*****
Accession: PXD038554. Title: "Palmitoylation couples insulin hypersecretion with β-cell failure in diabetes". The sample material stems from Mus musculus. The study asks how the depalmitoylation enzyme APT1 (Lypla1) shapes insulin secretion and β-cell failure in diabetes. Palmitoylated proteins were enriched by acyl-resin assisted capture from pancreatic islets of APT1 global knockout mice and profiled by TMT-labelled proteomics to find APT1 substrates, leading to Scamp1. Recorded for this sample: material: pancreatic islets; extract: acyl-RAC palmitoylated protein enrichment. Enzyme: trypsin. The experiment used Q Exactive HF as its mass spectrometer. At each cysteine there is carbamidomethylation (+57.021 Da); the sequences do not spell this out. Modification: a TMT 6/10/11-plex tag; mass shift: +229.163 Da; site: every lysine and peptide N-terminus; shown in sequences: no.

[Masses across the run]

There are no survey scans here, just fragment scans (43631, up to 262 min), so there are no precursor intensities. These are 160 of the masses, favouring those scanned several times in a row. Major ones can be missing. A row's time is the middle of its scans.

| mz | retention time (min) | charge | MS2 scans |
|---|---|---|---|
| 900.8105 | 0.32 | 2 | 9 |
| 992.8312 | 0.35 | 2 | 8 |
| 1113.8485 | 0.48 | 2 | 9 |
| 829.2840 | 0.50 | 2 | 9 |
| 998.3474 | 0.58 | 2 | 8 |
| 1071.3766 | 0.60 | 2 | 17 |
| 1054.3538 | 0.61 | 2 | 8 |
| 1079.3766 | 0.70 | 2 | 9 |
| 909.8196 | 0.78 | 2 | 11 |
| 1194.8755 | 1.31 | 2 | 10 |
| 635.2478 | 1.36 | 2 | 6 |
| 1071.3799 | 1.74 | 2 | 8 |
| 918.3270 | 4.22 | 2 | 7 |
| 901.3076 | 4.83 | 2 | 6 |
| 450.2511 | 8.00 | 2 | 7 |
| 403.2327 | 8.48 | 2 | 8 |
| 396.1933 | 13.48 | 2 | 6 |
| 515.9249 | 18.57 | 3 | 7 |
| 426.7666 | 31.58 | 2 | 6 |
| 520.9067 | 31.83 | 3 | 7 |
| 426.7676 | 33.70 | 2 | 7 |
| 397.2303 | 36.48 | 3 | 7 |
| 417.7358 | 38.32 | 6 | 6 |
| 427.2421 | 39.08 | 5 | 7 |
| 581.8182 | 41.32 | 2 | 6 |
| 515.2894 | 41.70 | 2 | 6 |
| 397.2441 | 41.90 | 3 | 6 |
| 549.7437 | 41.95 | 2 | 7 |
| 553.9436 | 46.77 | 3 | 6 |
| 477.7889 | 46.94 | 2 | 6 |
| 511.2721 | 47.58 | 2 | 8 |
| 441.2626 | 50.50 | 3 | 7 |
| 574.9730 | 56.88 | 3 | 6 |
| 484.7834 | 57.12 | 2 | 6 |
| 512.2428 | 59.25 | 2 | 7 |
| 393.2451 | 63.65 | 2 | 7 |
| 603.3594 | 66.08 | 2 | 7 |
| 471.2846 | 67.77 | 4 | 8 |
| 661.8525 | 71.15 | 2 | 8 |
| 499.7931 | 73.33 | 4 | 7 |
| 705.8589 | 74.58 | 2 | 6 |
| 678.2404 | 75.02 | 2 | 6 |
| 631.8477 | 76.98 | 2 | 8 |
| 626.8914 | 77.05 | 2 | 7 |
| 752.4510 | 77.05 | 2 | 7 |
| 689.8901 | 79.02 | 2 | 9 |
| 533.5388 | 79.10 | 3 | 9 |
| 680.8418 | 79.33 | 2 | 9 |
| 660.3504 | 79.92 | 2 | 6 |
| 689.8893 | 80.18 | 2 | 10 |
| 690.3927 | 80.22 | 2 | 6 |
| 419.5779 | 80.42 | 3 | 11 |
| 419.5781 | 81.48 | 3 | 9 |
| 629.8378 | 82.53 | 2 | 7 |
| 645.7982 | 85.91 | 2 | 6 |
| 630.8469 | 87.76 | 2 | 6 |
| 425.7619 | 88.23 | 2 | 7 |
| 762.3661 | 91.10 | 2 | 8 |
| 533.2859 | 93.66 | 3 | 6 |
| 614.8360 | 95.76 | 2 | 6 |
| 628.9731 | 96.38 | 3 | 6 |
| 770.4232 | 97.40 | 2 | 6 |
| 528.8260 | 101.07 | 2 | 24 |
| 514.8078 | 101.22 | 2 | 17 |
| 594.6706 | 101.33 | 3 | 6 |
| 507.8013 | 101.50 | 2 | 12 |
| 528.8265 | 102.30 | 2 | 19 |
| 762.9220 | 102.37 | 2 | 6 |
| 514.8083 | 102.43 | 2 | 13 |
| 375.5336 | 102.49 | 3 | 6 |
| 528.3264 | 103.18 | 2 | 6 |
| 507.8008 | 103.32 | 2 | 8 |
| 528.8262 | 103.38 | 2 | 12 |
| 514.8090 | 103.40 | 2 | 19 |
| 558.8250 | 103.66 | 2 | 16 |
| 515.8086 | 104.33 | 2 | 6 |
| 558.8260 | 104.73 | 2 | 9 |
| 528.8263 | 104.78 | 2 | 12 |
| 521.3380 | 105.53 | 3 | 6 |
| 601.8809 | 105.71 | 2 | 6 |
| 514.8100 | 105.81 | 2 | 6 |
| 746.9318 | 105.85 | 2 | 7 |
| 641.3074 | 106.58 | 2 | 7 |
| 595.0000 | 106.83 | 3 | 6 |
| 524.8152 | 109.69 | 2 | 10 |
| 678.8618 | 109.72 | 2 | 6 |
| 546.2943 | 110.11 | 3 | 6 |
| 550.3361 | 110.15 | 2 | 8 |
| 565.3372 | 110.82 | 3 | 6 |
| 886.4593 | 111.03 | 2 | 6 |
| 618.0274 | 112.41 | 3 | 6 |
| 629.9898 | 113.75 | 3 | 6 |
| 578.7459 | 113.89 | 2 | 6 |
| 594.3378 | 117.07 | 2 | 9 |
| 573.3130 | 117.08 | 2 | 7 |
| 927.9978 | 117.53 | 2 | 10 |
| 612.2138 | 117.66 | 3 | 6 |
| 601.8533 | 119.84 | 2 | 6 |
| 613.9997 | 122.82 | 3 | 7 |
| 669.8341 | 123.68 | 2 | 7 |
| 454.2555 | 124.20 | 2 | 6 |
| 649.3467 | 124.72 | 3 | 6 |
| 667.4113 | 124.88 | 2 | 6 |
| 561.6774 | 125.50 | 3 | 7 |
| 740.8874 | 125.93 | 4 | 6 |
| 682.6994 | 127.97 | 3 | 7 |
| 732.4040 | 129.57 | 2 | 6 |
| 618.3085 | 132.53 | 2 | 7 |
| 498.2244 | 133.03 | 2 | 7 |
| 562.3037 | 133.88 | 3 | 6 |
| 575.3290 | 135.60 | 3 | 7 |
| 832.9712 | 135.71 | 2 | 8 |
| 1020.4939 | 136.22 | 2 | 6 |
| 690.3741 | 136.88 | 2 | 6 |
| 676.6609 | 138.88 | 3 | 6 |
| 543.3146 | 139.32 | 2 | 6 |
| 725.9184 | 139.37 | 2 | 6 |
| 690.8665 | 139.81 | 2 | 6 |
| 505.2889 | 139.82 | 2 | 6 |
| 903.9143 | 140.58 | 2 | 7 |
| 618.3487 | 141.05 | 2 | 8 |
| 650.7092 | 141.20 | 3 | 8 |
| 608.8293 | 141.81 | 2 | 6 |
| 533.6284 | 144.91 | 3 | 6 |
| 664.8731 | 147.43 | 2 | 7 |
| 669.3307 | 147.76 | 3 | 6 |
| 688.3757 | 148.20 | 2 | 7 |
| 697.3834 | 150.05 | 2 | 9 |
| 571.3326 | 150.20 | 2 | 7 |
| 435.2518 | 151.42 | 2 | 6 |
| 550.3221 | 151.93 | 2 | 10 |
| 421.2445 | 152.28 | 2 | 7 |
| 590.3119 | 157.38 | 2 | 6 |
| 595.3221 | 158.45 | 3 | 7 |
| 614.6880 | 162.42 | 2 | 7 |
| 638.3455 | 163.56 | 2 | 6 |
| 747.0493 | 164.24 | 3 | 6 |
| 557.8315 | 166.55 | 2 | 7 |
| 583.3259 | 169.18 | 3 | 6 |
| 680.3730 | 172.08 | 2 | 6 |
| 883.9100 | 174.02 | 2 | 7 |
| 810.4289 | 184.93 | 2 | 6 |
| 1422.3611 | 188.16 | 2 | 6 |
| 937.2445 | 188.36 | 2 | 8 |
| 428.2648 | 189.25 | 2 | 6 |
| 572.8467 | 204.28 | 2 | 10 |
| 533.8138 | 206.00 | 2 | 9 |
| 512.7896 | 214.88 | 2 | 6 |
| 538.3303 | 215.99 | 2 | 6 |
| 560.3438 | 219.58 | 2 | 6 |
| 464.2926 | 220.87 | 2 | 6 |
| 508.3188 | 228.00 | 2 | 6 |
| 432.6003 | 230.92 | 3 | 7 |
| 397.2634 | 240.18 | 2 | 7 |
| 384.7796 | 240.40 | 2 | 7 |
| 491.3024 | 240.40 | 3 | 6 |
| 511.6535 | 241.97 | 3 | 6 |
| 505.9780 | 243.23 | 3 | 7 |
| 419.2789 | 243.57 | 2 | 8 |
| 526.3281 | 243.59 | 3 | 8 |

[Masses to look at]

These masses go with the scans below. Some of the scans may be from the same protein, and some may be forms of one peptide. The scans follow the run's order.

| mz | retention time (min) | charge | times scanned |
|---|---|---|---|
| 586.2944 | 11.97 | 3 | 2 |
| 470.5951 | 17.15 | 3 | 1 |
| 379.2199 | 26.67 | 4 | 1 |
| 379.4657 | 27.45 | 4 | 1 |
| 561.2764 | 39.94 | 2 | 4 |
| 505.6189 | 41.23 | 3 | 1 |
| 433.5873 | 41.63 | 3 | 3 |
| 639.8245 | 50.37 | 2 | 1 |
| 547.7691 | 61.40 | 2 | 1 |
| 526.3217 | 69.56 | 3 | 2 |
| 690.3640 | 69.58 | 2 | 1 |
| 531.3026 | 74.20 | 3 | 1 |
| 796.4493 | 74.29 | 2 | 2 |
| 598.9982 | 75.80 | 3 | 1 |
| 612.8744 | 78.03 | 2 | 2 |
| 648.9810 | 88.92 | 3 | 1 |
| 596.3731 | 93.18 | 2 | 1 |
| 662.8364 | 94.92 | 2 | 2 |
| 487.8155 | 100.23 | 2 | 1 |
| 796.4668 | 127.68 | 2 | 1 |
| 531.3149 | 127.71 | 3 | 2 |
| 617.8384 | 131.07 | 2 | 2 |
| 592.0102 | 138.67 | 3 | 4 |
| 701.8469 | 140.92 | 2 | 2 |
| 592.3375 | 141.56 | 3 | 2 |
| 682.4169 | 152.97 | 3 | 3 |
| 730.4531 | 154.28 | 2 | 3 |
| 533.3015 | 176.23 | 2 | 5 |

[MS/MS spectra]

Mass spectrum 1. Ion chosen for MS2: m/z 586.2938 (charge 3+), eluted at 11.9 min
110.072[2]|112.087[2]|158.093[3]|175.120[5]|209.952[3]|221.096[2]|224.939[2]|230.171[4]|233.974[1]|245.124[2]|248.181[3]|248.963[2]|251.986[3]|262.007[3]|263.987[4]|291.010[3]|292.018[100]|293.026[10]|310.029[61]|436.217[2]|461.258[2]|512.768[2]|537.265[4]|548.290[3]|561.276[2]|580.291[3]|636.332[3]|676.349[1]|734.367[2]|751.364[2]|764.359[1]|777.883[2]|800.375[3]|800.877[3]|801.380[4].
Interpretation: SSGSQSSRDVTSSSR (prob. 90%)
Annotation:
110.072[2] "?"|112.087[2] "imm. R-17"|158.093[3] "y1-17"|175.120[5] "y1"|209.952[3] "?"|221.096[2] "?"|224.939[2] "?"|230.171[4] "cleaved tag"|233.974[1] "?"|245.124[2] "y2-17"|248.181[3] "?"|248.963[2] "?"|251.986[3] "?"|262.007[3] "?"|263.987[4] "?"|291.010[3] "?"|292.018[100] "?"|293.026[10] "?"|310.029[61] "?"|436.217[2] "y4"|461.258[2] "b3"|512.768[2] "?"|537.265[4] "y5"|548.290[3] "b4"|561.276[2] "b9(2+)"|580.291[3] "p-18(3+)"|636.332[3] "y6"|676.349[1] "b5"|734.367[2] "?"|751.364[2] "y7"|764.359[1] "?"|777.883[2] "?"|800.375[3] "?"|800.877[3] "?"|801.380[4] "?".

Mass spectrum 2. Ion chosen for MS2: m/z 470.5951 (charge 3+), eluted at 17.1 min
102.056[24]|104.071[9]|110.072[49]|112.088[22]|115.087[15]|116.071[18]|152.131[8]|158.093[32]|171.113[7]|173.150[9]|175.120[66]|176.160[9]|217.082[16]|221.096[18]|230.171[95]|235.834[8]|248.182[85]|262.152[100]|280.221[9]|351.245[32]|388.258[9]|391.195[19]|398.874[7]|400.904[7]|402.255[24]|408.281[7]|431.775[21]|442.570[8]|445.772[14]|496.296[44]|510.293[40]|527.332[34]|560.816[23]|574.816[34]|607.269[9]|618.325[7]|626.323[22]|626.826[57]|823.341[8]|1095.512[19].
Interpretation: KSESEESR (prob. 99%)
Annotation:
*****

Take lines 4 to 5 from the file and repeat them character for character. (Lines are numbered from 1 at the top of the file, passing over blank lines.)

| mz | retention time (min) | charge | MS2 scans |
|---|---|---|---|